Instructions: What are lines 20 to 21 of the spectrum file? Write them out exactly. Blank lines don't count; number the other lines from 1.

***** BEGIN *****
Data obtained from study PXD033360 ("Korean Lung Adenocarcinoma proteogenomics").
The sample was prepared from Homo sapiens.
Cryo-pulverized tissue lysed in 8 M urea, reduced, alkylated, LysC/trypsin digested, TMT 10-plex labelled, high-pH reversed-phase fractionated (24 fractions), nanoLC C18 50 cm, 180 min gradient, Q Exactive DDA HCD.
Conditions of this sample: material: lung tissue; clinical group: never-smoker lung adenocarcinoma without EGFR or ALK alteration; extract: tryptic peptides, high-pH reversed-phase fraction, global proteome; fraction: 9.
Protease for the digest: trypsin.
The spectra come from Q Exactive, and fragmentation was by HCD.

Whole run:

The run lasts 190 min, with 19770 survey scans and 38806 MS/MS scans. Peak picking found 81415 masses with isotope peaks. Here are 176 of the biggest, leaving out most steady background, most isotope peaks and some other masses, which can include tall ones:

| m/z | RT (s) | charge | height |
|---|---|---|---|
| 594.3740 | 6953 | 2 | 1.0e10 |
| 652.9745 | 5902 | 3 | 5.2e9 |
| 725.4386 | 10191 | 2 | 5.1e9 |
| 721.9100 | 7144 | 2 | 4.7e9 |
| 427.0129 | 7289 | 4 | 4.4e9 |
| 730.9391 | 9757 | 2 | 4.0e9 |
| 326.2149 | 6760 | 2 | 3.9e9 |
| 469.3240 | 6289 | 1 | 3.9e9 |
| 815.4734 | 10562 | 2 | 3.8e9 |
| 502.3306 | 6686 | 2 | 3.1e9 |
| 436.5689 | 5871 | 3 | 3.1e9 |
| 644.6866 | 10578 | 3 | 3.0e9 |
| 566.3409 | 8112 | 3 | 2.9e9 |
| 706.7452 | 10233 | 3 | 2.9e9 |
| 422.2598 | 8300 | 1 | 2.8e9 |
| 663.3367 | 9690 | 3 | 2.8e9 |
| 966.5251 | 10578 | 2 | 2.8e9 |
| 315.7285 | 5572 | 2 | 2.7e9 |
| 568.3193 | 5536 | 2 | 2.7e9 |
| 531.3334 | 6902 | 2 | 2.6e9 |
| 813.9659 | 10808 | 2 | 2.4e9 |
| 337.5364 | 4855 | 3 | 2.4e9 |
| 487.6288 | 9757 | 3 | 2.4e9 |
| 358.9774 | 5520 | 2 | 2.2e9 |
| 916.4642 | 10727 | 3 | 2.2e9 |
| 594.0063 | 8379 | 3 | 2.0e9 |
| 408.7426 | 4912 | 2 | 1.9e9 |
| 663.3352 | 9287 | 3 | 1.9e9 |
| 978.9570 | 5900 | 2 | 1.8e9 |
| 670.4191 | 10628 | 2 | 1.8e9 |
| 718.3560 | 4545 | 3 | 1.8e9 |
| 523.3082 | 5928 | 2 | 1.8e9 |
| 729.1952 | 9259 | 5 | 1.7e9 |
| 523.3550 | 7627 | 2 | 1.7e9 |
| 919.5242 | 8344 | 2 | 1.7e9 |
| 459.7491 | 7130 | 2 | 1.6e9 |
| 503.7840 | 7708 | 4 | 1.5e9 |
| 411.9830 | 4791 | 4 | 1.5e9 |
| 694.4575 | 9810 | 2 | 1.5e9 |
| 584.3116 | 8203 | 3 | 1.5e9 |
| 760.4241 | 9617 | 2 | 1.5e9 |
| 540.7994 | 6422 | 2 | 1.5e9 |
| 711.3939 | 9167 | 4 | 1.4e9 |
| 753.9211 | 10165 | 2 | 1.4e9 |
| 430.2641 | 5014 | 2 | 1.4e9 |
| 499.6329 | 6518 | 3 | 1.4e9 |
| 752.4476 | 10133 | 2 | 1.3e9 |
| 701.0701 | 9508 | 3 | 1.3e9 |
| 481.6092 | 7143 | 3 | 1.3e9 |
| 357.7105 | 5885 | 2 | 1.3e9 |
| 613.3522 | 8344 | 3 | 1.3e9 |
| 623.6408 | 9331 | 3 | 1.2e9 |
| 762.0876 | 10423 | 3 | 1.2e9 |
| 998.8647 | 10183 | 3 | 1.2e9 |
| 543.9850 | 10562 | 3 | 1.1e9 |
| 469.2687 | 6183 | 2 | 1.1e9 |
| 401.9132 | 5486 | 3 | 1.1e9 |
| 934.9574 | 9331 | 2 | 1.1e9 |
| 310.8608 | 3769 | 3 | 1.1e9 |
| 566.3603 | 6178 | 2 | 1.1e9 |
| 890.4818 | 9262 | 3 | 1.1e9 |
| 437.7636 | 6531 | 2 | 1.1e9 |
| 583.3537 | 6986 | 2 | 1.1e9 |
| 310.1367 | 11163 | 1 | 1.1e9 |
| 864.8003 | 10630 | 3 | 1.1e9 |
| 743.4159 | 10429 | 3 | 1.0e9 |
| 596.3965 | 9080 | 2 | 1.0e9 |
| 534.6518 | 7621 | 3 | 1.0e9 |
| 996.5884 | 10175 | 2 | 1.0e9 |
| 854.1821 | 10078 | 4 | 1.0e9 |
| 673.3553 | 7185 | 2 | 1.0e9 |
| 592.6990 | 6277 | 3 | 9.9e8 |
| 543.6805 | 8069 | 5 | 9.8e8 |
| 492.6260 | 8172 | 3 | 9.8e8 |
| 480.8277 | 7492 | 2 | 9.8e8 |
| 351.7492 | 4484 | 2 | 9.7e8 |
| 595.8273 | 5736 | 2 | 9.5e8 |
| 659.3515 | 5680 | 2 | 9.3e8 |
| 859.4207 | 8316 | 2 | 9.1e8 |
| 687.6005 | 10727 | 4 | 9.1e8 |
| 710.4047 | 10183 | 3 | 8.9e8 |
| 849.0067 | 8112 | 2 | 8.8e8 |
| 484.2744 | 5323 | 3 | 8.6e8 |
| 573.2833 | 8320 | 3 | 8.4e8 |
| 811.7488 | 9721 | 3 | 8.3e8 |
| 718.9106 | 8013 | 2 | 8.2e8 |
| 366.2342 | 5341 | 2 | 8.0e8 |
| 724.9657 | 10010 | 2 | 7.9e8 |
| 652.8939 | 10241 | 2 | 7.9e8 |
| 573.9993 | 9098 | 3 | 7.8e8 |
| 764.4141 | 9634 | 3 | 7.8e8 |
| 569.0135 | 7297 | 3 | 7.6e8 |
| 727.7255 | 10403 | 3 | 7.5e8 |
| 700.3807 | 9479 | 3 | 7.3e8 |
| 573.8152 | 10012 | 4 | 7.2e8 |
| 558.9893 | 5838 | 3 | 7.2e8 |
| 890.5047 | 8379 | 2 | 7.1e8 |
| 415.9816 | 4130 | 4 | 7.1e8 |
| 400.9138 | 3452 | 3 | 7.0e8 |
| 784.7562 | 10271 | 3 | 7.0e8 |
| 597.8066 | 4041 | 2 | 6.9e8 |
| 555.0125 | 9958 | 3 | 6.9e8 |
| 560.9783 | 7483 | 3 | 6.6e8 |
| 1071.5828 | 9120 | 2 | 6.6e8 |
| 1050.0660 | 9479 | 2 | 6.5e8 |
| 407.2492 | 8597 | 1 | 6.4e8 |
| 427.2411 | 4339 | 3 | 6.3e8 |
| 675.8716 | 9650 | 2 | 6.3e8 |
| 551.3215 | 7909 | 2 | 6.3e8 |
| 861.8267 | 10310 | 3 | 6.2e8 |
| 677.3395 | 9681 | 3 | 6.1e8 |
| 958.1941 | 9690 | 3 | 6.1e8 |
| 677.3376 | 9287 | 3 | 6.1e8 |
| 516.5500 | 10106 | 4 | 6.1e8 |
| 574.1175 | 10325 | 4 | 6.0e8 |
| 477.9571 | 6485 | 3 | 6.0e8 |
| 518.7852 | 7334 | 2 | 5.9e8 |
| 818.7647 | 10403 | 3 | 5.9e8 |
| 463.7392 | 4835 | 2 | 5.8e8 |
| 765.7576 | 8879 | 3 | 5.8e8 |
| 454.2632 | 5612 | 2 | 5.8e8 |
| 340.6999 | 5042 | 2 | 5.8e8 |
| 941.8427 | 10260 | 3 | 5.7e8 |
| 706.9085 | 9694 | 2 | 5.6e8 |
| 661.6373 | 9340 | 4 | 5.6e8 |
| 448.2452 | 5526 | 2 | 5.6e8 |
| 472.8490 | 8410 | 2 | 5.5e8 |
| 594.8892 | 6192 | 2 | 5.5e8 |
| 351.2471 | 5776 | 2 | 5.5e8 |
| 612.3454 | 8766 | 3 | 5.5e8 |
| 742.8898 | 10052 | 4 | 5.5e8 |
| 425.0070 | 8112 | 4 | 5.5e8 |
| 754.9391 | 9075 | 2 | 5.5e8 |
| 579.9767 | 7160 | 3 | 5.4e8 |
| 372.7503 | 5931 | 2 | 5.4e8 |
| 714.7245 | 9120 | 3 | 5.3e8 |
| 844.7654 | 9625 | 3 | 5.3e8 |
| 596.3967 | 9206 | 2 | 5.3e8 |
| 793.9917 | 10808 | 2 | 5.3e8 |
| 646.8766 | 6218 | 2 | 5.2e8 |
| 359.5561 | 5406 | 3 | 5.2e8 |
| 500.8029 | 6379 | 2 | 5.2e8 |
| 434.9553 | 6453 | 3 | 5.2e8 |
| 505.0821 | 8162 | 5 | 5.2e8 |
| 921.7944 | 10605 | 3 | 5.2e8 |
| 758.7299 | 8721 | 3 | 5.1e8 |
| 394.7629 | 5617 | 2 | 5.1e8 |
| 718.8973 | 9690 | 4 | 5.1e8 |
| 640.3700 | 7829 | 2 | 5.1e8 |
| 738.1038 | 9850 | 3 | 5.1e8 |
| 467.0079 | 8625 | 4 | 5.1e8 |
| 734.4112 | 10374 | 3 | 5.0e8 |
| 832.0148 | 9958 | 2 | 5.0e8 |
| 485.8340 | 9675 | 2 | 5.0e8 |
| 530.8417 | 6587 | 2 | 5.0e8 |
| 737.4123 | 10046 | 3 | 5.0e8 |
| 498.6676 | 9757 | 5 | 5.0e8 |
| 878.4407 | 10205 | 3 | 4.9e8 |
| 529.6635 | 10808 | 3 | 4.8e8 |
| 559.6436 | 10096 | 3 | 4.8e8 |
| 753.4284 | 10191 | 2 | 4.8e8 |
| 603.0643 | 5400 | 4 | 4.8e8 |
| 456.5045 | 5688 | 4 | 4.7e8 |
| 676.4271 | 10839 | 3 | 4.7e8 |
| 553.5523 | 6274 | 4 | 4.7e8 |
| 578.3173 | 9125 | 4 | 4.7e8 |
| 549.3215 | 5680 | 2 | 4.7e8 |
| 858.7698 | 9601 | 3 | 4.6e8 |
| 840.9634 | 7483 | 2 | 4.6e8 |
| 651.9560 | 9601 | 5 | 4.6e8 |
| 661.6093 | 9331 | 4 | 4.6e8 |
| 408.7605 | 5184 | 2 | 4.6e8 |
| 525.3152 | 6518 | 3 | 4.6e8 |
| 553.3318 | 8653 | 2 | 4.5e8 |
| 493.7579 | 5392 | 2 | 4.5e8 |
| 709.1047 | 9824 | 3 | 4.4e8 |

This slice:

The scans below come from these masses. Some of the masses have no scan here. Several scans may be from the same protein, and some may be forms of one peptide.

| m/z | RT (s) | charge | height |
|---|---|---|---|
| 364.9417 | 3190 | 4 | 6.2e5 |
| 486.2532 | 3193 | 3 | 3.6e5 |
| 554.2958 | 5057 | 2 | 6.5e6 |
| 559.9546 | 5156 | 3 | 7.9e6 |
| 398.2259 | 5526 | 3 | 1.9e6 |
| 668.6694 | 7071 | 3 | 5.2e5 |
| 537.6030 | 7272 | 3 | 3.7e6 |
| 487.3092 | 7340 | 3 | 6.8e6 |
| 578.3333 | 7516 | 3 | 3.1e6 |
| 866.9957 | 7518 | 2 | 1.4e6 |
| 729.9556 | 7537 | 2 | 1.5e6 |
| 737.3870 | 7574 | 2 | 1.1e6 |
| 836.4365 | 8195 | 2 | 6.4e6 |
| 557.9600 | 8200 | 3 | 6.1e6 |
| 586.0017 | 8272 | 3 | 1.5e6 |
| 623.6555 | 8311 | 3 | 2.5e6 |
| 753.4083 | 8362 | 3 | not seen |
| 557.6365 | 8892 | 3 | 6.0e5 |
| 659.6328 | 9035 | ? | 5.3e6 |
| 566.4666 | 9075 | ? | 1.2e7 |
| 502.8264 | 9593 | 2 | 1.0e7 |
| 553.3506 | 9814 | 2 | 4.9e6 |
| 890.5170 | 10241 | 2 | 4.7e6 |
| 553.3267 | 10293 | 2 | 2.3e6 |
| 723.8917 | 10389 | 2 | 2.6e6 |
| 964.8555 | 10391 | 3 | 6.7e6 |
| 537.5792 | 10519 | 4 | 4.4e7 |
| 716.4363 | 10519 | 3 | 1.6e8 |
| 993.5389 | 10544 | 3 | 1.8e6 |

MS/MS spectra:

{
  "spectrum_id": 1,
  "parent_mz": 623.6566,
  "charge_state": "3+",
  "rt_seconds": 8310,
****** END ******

| 502.3306 | 6686 | 2 | 3.1e9 |
| 436.5689 | 5871 | 3 | 3.1e9 |